The House defused one potential debt crisis Wednesday, while a top Republican set the stage for a far broader debate over whether it is possible to actually balance the U.S. budget in coming years.
The House resolved Washington's most immediate fiscal problem by passing a short-term extension of federal borrowing authority. The Senate is expected to follow suit in coming days, which would set aside for now the potentially explosive question of whether the U.S. government might be unable to borrow money to pay its bills...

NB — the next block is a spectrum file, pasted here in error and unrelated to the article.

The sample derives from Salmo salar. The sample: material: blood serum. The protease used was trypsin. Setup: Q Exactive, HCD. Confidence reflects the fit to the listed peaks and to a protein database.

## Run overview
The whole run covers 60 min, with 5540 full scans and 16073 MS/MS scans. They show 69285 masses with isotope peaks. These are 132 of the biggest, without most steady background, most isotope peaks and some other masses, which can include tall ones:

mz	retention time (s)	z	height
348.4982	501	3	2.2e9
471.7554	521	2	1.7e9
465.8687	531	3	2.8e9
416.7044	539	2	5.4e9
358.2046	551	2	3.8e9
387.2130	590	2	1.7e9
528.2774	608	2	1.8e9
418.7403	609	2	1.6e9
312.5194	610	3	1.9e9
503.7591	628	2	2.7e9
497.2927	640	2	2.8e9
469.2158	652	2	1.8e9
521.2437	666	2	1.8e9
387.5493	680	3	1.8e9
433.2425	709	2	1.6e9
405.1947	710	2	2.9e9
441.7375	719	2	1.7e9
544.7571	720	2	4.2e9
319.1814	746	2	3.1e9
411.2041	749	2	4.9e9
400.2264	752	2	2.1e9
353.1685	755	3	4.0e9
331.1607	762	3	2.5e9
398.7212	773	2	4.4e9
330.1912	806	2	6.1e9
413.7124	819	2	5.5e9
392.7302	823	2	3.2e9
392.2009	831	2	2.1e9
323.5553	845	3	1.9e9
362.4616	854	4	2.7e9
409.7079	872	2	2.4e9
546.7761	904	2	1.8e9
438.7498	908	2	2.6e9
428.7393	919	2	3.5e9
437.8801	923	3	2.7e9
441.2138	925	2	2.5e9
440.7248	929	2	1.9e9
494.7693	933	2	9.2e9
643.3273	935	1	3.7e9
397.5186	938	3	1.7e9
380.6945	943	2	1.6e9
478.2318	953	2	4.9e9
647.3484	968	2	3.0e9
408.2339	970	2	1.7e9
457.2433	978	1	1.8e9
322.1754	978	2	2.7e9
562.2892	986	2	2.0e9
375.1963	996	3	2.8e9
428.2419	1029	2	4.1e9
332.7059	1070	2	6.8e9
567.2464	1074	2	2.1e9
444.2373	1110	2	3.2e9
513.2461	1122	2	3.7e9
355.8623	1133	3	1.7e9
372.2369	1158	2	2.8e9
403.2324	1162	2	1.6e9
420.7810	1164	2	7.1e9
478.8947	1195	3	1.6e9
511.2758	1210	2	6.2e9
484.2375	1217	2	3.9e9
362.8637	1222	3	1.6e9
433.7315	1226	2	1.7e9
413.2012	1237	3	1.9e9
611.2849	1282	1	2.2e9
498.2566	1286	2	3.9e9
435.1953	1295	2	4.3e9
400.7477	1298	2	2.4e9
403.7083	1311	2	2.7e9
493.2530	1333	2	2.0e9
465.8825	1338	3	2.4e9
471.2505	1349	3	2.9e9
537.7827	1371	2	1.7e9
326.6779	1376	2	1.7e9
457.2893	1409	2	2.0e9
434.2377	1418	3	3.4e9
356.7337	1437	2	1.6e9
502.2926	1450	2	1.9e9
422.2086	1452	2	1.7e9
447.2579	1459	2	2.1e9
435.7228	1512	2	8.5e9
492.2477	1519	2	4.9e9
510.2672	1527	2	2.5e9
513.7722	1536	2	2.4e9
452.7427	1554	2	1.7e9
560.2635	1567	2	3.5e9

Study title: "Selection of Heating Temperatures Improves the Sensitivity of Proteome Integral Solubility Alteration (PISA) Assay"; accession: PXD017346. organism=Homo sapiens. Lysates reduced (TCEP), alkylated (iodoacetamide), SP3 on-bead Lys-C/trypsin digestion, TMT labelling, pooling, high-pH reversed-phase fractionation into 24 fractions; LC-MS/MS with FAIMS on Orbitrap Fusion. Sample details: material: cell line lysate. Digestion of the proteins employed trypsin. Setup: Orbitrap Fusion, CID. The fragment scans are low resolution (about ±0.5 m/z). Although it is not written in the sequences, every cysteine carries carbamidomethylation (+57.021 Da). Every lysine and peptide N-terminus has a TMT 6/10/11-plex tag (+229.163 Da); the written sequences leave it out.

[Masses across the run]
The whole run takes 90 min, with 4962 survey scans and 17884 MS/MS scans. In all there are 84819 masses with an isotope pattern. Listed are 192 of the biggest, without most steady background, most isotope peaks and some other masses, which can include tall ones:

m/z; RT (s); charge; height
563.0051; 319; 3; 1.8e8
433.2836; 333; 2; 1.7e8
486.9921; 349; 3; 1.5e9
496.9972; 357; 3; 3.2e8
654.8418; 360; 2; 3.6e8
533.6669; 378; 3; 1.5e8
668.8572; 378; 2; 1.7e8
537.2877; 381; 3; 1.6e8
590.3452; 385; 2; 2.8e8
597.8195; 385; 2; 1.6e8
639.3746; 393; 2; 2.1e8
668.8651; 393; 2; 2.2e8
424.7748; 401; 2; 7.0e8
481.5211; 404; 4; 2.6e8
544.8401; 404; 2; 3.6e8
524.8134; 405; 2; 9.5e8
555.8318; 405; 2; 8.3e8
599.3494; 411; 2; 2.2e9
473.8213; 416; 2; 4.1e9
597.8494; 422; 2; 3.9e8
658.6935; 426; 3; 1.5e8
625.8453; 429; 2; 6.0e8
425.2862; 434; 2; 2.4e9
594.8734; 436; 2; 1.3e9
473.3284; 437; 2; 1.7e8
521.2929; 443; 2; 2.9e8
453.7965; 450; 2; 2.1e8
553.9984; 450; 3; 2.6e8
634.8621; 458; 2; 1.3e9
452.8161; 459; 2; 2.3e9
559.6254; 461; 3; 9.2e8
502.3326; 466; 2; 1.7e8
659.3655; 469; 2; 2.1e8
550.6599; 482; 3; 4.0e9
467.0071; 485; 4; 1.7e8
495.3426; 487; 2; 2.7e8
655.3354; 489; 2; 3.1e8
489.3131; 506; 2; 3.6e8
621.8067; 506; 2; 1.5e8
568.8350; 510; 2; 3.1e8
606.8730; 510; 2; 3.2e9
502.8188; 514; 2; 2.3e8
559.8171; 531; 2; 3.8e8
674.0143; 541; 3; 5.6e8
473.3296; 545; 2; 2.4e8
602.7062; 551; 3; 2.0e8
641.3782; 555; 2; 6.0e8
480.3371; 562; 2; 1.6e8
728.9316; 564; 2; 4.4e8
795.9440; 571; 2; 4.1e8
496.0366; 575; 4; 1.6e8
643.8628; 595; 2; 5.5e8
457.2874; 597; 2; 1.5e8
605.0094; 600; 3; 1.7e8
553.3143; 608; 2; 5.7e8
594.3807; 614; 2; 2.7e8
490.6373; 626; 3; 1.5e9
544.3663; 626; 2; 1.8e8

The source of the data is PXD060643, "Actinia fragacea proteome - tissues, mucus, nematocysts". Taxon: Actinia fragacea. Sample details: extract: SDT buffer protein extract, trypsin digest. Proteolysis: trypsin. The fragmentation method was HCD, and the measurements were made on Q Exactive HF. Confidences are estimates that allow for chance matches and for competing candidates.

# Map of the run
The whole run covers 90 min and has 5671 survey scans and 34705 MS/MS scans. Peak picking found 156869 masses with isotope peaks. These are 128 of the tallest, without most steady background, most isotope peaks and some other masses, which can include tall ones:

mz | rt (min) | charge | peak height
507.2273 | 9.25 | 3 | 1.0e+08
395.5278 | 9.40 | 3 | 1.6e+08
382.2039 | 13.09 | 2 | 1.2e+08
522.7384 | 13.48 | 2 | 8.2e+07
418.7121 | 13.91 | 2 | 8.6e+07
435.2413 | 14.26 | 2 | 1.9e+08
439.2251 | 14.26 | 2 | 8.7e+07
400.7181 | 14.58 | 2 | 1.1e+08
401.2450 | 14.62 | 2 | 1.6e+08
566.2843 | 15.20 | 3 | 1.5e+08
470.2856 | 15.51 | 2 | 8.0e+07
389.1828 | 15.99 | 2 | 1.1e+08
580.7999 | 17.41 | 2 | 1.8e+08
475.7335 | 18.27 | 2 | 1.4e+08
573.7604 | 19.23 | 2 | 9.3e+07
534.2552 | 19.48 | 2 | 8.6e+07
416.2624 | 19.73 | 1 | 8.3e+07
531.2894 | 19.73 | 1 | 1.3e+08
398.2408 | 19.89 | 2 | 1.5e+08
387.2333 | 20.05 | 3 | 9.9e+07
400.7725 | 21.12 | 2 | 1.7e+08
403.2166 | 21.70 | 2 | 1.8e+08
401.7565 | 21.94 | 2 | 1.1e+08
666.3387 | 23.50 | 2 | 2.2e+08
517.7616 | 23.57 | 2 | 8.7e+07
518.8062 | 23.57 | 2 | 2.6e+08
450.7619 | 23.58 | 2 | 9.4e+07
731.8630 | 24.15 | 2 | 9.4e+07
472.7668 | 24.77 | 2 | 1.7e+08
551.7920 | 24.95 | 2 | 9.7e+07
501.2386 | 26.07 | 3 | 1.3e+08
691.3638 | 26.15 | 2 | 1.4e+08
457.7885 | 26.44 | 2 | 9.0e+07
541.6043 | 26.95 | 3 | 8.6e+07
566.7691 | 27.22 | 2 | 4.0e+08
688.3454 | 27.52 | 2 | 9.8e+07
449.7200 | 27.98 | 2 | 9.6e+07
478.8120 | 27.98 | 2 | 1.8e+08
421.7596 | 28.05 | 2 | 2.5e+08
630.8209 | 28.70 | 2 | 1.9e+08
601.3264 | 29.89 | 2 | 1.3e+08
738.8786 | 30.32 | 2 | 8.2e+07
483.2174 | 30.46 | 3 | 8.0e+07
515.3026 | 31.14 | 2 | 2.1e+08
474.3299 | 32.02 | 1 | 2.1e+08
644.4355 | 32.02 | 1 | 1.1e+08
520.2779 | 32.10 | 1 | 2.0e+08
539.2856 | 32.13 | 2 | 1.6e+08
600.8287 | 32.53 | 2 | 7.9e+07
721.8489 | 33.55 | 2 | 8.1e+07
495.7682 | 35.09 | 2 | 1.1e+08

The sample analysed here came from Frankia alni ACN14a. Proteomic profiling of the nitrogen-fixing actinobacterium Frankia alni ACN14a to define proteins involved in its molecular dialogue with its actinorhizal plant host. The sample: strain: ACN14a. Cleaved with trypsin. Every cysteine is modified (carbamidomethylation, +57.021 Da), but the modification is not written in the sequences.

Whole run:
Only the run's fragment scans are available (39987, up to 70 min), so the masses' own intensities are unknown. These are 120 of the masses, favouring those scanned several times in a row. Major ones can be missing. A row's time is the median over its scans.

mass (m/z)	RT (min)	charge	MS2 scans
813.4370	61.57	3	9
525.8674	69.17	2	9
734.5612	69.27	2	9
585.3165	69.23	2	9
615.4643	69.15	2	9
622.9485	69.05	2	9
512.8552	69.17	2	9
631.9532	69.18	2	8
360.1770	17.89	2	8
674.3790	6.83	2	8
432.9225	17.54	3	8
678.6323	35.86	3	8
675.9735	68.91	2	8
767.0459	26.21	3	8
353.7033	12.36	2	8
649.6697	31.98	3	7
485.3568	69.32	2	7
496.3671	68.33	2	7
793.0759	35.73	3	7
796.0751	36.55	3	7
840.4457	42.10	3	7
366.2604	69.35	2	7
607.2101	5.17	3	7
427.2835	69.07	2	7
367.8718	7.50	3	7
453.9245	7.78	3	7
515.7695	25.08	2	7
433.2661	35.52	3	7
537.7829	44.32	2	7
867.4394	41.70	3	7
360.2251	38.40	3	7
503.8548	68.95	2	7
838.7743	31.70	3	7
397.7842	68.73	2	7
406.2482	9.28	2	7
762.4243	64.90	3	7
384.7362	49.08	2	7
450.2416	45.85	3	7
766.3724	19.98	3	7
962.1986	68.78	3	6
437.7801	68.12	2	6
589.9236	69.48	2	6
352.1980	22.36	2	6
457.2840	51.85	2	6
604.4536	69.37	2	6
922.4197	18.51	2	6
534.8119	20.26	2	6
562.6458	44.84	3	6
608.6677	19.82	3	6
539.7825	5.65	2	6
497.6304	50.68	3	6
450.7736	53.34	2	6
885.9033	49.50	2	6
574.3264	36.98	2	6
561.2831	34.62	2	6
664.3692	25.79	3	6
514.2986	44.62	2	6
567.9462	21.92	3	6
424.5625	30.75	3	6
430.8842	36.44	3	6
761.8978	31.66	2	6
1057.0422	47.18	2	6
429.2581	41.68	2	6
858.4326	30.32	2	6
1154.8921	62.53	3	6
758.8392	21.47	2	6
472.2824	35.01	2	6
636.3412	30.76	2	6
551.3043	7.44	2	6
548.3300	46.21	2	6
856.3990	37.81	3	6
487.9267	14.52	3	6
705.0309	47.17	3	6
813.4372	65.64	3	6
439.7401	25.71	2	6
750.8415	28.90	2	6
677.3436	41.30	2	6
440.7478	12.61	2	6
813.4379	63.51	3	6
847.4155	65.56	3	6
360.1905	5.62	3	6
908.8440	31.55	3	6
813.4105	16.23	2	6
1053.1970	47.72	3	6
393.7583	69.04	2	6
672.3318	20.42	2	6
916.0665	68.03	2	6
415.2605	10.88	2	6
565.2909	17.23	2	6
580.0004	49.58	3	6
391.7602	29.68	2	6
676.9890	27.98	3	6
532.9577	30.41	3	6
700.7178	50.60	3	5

The government neared the $16.394 trillion debt ceiling on Dec. 31, but the Treasury has juggled assets so it can continue borrowing money. Treasury officials have said this ability will run out as soon as mid-February.
The House bill would "suspend" the debt ceiling into the middle of May. The borrowing limit would then retroactively be increased to account for whatever debt the Treasury issued in the interim period. The Bipartisan Policy Center, a nonprofit research group, estimated the bill effectively amounts to a $450 billion increase in the debt limit.
Even after May 18, the Treasury could use emergency steps to continue making payments for several additional weeks.